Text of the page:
Richard W. Bulliet
Professor of History, Middle East Institute
Richard Bulliet is Professor of Middle Eastern History at Columbia University where he also directed the Middle East Institute of the School of International and Public Affairs for twelve years. Born in Rockford, Illinois, in 1940, he came to Columbia in 1976 after undergraduate and graduate work at Harvard and eight years as a faculty member at Harvard and Berkeley. He is a specialist on Iran, the social history of the Islamic Middle East, and the 20th century resurgence of Islam.
The Case for Islamo-Christian Civilization, Columbia University Press, 2004.
The Columbia History of the Twentieth Century, editor, New York: Columbia University Press, 1998 (translations into Chinese, Croatian, and Polish).
The Earth and Its Peoples: A Global History, co-author, Boston: Houghton Mifflin, 1997; third edition 2004.
The Encyclopedia of the Modern Middle East, co-editor, New York: Macmillan Publishing Company, 1996.
Under Siege: Islam and Democracy, editor, The Middle East Institute, Columbia University, Occasional Papers 1, 1994.
Islam: The View from the Edge, Columbia University Press, 1993.
Crisis in the Middle East, supplementary high school current events book, Grolier, Inc., 1992.
Conversion to Islam in the Medieval Period: An Essay in Quantitative History, Harvard University Press, 1979 (Persian translation, Tehran: Nashr-e Tarikh-e Iran, 1987).
The Camel and the Wheel, Harvard University Press, 1975; Morninside Edition with new preface, Columbia University Press, 1990.
The Patricians of Nishapur: A Study in Medieval Islamic Social History, Harvard University Press, 1972.
Articles and Book Chapters
"Pottery Styles and Social Status in Medieval Khurasan," and "Annales and Archaeology," in A. Bernard Knapp, ed., Archaeology, Annales, and Ethnohistory, Cambridge: Cambridge University Press, 1992, 75-82, 131-134.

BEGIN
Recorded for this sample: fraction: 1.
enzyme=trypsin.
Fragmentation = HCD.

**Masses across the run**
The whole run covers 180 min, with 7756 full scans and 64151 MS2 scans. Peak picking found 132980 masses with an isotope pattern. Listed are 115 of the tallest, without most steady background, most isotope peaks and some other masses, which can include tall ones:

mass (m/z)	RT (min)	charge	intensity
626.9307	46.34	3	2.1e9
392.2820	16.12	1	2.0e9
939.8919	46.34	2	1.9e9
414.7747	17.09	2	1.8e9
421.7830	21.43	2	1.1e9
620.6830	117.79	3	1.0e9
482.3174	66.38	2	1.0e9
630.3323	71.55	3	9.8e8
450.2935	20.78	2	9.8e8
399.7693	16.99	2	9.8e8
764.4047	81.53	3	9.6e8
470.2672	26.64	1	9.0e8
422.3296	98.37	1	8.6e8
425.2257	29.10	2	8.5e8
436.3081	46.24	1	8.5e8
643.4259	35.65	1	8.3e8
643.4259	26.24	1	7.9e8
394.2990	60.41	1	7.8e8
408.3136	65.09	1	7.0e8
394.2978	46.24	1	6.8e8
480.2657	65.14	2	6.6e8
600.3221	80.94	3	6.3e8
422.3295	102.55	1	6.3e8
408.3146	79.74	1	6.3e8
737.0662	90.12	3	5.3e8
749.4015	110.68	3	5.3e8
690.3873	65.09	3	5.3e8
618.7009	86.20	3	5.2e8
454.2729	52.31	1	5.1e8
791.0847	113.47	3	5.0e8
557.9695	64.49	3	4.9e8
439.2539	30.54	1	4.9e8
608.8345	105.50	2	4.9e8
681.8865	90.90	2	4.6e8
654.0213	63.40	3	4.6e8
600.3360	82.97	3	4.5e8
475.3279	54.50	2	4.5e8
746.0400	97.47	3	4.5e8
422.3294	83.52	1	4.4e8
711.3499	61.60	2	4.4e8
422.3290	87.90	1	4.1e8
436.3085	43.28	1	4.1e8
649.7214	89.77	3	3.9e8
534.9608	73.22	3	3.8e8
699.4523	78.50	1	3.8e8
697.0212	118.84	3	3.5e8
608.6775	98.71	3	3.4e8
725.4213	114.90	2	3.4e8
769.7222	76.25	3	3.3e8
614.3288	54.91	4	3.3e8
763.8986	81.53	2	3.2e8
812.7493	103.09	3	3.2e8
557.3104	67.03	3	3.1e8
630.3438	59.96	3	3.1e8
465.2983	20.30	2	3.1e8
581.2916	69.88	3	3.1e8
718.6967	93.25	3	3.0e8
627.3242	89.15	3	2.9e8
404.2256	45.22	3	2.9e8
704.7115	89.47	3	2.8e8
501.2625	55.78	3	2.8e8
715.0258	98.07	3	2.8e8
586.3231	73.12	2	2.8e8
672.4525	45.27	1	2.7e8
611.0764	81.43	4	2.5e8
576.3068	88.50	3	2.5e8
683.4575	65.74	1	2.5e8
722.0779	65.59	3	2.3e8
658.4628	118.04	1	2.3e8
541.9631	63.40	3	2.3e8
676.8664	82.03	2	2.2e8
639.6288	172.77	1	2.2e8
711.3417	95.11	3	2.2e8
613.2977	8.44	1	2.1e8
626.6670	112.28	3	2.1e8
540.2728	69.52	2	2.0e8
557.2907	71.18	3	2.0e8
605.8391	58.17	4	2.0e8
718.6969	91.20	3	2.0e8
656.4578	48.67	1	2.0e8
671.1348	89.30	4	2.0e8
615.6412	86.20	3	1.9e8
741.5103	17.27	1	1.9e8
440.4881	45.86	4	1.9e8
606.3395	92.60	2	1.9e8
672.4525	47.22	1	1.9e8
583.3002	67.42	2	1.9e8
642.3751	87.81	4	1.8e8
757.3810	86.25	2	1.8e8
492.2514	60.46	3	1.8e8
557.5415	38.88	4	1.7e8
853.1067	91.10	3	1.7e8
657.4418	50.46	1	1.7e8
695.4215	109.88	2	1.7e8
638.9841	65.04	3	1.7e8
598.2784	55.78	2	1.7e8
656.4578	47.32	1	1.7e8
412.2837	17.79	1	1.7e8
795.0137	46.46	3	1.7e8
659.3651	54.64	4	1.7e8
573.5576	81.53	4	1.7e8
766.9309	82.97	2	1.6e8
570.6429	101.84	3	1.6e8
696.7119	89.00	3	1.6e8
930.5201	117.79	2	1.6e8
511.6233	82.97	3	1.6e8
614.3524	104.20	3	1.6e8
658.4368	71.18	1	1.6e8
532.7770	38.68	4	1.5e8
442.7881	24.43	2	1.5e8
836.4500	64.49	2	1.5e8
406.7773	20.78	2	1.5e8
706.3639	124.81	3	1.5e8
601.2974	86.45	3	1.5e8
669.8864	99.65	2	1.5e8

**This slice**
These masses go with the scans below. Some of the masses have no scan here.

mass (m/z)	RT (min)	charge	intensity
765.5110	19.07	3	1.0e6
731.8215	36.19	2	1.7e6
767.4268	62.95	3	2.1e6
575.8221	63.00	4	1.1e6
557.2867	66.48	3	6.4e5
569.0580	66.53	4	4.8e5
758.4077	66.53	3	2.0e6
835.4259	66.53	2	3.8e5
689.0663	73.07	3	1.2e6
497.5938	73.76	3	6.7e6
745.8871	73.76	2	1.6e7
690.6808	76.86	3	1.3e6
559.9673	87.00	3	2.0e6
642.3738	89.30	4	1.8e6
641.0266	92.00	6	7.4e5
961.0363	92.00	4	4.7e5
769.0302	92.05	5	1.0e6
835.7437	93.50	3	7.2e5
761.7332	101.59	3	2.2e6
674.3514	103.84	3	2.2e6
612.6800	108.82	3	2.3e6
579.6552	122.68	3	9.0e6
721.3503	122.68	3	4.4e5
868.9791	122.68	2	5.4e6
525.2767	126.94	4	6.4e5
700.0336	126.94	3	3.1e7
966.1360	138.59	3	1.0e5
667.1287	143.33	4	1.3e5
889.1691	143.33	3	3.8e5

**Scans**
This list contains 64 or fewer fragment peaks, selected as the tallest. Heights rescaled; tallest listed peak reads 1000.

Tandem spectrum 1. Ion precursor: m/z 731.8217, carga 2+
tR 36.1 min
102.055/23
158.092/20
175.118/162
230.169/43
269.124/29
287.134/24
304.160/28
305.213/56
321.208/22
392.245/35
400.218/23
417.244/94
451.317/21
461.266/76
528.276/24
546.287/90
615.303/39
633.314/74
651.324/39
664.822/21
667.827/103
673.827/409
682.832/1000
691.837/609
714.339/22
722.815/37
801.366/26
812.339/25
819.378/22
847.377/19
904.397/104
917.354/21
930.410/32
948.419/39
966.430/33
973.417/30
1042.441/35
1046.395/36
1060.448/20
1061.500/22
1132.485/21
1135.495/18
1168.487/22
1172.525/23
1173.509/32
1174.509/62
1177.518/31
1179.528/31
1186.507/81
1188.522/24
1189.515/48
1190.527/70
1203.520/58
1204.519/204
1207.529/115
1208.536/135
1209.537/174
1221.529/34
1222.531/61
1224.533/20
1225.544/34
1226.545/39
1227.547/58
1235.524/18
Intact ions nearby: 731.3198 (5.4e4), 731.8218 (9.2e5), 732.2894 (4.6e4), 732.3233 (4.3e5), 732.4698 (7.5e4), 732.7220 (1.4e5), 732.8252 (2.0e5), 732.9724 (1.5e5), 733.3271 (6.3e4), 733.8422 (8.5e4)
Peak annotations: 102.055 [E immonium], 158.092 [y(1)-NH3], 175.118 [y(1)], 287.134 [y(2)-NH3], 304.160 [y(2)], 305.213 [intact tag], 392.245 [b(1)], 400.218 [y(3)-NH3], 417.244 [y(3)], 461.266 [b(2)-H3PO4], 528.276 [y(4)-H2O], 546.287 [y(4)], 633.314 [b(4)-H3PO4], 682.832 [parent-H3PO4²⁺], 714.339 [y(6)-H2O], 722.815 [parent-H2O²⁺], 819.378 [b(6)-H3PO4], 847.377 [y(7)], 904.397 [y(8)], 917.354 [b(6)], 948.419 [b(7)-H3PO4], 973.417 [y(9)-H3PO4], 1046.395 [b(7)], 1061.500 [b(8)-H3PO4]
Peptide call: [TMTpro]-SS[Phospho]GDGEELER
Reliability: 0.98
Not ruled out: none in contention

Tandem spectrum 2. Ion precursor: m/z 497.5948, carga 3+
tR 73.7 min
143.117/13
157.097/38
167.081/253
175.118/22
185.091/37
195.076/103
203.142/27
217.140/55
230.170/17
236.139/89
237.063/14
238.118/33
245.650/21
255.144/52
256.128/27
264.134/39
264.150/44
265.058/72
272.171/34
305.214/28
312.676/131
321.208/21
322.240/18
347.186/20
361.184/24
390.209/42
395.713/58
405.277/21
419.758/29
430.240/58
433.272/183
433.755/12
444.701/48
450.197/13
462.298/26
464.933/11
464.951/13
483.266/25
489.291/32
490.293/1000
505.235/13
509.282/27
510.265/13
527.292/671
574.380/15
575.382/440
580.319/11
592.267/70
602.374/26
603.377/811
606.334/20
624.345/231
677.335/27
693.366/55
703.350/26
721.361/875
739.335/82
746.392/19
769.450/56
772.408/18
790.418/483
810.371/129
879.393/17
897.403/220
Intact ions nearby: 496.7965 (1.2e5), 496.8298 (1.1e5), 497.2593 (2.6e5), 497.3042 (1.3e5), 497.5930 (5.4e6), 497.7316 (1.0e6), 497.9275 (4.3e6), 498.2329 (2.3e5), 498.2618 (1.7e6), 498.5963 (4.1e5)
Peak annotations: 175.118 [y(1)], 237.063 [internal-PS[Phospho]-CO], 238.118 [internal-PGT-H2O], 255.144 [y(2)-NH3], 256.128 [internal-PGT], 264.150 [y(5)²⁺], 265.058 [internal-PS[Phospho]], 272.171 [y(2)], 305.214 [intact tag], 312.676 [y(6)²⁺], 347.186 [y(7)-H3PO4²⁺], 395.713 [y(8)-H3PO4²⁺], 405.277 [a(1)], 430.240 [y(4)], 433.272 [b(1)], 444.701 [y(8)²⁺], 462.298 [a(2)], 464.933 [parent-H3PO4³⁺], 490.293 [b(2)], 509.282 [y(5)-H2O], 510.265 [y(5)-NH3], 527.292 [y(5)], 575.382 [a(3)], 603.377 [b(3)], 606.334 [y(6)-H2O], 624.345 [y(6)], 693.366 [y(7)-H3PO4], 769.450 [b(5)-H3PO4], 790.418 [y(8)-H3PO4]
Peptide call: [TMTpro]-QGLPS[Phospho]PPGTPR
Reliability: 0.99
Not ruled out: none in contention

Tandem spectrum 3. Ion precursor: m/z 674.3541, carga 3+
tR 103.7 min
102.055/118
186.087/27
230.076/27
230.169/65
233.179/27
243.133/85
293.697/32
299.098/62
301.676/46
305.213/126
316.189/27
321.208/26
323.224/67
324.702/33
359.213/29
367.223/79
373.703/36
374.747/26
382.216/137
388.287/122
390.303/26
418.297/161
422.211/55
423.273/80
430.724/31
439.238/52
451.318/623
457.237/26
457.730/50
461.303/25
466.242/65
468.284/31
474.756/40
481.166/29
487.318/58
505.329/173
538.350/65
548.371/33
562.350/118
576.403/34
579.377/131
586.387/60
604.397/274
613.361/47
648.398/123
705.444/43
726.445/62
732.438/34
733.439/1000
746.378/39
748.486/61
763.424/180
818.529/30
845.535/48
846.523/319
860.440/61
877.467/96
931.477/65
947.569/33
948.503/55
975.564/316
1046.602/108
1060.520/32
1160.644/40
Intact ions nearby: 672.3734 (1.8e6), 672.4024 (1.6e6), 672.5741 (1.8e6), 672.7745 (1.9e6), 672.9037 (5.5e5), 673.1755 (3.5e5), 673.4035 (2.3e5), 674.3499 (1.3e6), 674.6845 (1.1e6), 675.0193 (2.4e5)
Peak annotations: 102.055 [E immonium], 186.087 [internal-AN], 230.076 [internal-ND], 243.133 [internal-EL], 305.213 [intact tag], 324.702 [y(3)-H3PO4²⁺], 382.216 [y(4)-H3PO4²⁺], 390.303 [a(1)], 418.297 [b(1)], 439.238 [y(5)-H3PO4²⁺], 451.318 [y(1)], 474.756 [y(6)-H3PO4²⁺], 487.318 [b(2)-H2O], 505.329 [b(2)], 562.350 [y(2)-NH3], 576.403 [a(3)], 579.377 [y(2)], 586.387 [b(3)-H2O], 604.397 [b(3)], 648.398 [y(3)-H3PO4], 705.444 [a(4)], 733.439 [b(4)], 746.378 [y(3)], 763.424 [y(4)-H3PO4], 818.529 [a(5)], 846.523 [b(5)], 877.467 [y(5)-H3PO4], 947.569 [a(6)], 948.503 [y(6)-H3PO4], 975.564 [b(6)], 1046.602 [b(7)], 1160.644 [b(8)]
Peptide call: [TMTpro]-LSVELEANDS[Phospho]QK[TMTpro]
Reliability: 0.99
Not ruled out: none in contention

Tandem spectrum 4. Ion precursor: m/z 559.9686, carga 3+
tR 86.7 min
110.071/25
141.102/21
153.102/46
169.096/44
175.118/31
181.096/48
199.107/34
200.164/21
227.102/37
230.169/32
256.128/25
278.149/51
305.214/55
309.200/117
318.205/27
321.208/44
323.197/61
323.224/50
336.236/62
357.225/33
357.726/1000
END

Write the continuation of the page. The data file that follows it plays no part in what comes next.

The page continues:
"Determinism and Pre-Industrial Technology," in Merritt Roe Smith and Leo Marx, Does Technology Drive History? The Dilemma of Technological Determinism, Cambridge, Mass.: MIT Press, 1994, 201-215.
"Orientalism and Medieval Islamic Studies," in John Van Engen, ed., The Past and Future of Medieval Studies, Notre Dame: University of Notre Dame Press, 1994.
"The Individual in Islamic Society," in Irene Bloom et. al, eds., Religious Diversity and Human Rights, New York: Columbia University Press, 1996, pp. 175-191.
“Of Encyclopedias and the End of a World," Biblion. The Bulletin of The New York Public Library, 3/1 (Fall 1994), 49-58.
"Islamic World to 1500," in Mary Beth Norton and Pamela Gerardi, eds., The American Historical Association's Guide to Historical Literature, 3d ed., New York: Oxford University Press, 1995, vol. 1, pp. 498-526.
“Themes, Conjunctures, and Comparisons,” in Heidi Roupp, ed., Teaching World History: A Resource Book, Armonk, NY: M.E. Sharpe, 1997, pp. 94-109.
“Day After Tomorrow: The Future of Islamic Movements,” Harvard International Review XIX/2 (Spring 1997), pp. 34-37, 66-67.
“Twenty Years of Islamic Politics," The Middle East Journal, 53/2 (Spring 1999), pp. 189-200.
“Economic Systems and Technologies” and “Communication and Transport” in M. E. Bakhit, et al. Eds., History of Humanity: Scientific and Cultural Development. Volume IV, From the Seventh to the Sixteenth Century, Paris and London: UNESCO and Routledge, 2000, 71-83, 84-95.
"The Crisis of Authority in Islam,” Wilson Quarterly, Winter 2002.